Cha-han 炒飯 : Fried Rice: Chow-han & Omu-Rice (omelette rice)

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If  I were on my deathbed, coherent and in my right mind (hopefully), and I was asked to order one last food before I passed on, I would definitely say CHAHAN.  Fried Rice.

Some people, I bet, are thinking:  ‘HUH???”

Fried rice has many different ways it is presented.  Most of what I’ve tasted is FANTASTIC.  Some are just too greasy and too much.

I grew up in Japan and grew up eating Chinese, Japanese, and Korean style fried rice.  They are all different.  And within each nation/culture are differences by region, class, heritage, neighborhood/ecology, and personal tastes.  In Japan, for instance, the thrown-together style and slightly burned for crisp and charcoal taste (cooked over an original Japanese grill) kind of fried rice, is called: Yaki-meshi (literally Fried-meal).  It is usually made in the more traditionally impoverished neighborhoods, although it is enjoyed as a fried rice type all over Japan. It is distinctly different in approach and taste, than Chahan, which is the more elite version from the Chinese style of making fried rice.  If you order Yakimeshi, it will be different from Chahan, even though they are both ‘fried rice.’  There is a class and regional difference.

In Japan, too much taste takes away from what it is.  the RICE of the ‘fried rice’ is supposed to be tasted.  It is not covered over.  So when preparing, the ingredients work together harmoniously.   EACH BITE that you take of fried rice, should taste differently according to what has entered your mouth and taste buds.

I found that in the US, you just ‘mix things together’ and it tastes like ONE THING.  It doesn’t matter anyway–most US people are reading or talking at restaurants or with their family and friends, to taste anything anyway, right?   For those of you who truly LOVE FOOD, then we must appreciate Fried Rice.

Fried Rice, as is Chow Mein, has been a dish that is used from LEFTOVER RICE.  Chow mein, the noodle counterpart, is from LEFTOVER NOODLES.  I’m always smiling when I see gringos making fried rice with freshly made rice and wondering why their rice is so gunky.   Hmmmm…… hint…..make fried rice after it has been in the fridge overnight.  Same goes for leftover Asian noodles for your chow mein!  Chow Han (fried rice) and Chow mein (fried nooodles) are both exoticized Asian dishes in Europe, Australia/New Zealand, the US and elsewhere.  In traditional Asian homes, it was a way to use leftover rice or noodles from the previous day, mixing it with whatever vegetables and meats were around so as not to waste food.  Of course, it has also been developed into a ‘dish.’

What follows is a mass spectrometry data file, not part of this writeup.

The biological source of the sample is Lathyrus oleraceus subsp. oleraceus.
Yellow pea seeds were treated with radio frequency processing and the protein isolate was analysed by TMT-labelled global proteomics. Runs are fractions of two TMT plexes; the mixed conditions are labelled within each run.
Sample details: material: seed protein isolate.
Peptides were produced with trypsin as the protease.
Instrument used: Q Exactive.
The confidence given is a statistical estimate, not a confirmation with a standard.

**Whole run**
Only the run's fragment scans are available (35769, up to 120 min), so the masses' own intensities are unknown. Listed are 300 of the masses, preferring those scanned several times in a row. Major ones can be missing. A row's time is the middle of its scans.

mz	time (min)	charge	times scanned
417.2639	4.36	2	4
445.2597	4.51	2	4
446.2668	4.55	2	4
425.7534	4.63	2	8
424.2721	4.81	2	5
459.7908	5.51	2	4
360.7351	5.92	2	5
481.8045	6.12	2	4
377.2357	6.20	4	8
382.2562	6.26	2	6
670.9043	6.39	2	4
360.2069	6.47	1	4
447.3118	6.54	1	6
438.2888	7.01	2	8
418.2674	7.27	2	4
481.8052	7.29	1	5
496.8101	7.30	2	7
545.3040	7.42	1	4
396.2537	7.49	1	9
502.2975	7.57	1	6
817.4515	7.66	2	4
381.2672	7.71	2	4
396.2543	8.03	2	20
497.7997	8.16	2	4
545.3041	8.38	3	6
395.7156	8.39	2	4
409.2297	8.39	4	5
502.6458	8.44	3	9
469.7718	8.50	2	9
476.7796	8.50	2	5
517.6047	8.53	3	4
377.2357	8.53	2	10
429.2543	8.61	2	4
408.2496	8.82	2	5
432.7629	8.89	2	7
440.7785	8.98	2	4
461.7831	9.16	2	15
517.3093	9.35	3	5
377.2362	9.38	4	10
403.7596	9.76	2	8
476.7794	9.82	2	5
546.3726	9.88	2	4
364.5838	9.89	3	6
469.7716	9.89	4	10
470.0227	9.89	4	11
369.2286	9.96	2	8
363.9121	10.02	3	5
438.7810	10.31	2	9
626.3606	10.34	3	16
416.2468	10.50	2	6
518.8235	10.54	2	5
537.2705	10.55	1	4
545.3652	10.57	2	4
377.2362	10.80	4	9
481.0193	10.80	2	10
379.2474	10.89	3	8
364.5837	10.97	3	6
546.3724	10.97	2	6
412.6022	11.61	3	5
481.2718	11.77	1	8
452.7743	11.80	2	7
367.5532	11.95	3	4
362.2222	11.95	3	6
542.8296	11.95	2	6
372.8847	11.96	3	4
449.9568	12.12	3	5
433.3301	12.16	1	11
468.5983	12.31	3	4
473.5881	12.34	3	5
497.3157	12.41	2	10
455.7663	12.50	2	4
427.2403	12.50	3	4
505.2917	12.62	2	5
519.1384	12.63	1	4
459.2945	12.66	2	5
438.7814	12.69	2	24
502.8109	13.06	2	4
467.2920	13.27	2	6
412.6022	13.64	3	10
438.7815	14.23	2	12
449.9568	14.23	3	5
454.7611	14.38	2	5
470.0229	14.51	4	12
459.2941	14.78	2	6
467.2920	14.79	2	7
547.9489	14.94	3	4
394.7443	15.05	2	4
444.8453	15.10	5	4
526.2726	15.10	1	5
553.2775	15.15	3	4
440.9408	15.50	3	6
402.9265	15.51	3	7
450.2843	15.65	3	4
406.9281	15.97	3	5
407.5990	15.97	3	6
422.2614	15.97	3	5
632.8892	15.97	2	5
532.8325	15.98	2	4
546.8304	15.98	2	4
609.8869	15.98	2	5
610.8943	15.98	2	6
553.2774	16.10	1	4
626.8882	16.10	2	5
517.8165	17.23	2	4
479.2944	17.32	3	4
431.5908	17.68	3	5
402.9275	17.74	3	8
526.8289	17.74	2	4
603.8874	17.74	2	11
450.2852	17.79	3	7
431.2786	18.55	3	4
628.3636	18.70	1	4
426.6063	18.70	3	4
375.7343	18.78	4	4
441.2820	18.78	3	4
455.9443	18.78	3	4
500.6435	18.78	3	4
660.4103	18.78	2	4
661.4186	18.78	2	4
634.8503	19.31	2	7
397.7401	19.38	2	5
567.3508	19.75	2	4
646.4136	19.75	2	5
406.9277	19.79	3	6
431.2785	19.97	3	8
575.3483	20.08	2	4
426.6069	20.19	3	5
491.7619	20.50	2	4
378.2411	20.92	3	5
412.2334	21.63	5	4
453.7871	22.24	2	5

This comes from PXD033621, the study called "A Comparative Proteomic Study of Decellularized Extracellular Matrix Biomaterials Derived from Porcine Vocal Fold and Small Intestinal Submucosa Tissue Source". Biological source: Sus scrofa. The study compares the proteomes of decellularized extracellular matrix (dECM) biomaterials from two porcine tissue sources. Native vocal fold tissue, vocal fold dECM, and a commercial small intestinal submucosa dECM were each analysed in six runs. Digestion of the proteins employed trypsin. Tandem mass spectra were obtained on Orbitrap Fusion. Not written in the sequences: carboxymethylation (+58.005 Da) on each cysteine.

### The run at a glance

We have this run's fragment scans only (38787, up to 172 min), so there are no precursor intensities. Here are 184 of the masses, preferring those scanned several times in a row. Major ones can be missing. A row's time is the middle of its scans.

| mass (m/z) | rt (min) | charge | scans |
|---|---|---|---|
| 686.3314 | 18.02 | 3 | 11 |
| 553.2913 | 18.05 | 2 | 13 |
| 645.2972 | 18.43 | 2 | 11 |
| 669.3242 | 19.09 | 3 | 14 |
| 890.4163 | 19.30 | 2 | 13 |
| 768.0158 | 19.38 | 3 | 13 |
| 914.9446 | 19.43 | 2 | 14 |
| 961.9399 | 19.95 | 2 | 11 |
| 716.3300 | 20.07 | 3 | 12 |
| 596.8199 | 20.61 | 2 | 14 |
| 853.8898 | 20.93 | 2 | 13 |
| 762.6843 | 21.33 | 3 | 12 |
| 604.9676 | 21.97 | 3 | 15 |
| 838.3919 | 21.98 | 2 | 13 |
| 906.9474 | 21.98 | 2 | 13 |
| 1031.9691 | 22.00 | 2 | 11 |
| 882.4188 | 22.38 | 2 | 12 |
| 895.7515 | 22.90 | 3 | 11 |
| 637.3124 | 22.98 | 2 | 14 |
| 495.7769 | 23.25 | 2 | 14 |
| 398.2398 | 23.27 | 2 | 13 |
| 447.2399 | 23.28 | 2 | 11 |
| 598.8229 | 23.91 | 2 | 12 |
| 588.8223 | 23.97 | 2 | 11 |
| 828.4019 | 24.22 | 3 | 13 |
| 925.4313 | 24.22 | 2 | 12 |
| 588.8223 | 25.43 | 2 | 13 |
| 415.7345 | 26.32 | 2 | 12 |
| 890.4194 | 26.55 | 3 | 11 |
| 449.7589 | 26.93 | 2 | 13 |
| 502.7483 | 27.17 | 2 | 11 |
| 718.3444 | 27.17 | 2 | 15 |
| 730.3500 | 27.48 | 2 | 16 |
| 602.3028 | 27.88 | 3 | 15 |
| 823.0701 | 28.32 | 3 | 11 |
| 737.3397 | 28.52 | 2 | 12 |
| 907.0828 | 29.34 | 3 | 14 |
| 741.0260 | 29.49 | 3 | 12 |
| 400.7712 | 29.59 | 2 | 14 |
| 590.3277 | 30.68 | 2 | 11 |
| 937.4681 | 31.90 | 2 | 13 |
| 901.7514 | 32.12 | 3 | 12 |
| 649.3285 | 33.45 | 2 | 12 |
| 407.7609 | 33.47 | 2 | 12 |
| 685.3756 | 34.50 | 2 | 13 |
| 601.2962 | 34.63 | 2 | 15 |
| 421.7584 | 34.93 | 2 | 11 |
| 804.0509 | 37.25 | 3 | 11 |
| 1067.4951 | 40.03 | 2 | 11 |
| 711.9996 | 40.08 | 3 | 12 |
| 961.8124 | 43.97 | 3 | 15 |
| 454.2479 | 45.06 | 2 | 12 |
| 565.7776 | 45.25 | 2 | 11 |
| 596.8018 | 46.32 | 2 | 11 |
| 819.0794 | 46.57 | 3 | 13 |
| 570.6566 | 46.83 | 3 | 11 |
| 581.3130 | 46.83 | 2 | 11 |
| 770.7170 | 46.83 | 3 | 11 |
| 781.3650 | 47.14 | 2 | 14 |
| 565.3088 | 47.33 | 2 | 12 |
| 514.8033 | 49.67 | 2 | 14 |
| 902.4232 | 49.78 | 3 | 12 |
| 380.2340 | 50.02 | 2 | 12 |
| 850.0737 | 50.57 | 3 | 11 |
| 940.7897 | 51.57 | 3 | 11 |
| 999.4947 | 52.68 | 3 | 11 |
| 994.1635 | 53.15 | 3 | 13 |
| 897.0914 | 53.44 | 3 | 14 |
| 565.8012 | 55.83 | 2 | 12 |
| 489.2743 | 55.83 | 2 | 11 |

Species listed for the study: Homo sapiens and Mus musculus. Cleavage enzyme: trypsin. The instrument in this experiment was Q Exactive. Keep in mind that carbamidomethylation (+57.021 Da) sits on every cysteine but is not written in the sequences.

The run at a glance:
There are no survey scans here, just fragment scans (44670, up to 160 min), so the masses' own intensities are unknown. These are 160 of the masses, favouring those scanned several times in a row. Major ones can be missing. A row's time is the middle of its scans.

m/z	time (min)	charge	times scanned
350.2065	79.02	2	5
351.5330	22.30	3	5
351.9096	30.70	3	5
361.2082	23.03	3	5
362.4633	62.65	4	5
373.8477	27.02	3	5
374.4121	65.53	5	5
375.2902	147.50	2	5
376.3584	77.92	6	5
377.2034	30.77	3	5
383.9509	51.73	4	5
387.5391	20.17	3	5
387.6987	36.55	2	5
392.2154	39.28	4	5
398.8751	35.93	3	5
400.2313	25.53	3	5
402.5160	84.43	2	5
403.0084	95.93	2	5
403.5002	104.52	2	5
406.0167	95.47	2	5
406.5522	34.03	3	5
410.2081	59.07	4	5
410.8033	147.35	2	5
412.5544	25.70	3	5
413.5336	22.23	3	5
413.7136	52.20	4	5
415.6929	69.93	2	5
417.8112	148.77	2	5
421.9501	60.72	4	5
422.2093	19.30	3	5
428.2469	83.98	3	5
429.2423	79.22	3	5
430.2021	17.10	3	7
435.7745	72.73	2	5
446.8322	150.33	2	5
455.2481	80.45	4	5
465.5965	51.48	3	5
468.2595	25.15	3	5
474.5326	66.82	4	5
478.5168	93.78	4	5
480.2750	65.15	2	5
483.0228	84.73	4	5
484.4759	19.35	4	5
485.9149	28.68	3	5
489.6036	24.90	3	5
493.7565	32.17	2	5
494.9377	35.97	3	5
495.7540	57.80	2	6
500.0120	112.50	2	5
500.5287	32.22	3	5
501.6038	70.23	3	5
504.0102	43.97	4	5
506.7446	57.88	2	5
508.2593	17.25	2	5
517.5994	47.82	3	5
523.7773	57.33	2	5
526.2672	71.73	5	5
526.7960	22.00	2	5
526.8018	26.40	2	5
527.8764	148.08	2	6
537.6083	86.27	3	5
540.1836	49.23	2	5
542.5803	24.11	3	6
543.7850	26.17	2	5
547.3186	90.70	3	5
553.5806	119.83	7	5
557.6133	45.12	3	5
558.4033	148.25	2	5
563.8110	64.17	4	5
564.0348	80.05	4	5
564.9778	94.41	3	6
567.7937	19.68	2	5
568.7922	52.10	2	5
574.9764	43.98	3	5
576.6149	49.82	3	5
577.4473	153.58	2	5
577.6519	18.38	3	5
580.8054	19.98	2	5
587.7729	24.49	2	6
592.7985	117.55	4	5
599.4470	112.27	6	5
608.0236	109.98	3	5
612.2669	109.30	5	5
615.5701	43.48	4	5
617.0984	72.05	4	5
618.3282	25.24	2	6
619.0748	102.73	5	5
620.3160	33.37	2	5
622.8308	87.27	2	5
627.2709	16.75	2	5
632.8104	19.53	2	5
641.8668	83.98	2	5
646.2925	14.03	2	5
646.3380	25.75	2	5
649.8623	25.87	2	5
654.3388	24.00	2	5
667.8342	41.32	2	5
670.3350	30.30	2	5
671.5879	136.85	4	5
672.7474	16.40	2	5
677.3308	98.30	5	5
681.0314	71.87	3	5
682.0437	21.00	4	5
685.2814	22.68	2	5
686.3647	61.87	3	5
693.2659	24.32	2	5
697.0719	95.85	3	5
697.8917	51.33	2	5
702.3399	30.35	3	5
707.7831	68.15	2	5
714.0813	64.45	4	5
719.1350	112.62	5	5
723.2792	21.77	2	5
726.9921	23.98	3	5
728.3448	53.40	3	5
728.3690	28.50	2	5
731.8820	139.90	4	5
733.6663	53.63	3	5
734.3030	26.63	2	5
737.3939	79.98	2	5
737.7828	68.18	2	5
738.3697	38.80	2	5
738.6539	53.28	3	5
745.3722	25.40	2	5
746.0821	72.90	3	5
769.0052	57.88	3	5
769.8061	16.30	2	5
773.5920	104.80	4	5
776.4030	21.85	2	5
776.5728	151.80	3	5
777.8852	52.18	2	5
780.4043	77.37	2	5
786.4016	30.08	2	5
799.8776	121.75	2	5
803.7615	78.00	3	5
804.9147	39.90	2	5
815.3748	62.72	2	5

Fried Rice comes in many kinds of flavors and meats and combos.

Tomato/ketchup fried rice with chicken and onions and scallions with peas, covered by an EGG, or wrapped into an OMELETTE is quite popular in Japan and China.  In Japan, this is called OMU-RICE (omelette-rice).  Of course, the rice dish is red.  USUALLY in Asia, we DO NOT DROWN the fried rice in Sauce.  The sauce should compliment everything.  It is more than subtle, but not overpowering.

Worcestershire sauce, chili sauce, oyster sauce, hoisin sauce, char-siu sauce, are other sauces are also great as flavoring.

In Southeast Asia, the Pacific Islands and in Hawaii, fried rice is frequently made with pineapple chunks, and/or mangoes, green bananas, papaya, mint leaves, etc.   Often you may find SPICY fried rice too.  This can be done with just putting TABASCO sauce over the fried rice at the table or wherever you’re eating, or it can be cooked with chili sauce, peppers, etc.  One can use cashew nuts, almonds and other things in a subtle manner, enhancing the pacific/tropical flavorings too.

Korean fried rice is awesome too!  Often, Koreans may use Kimchi, which gives it a KICK!  and then topped with a fried egg (instead of scrambled within the fried rice itself–which is the usual way).

In making CHAHAN (fried rice)– remember– DON’T load more ingredients than the RICE.  It’s fried RICE– NOT fried other things WITH RICE.

And for all you ORIENTALISTS out there—Fried Rice is NOT eaten with CHOPSTICKS!!!!!    Usually in East and Southeast Asia, FRIED RICE  is EATEN WITH A SPOON!  In East Asia, Fried rice is a main course, and is served with soup that is not overpowering.

Please, if you see me by the roadside on my deathbed, bring me FRIED RICE!  🙂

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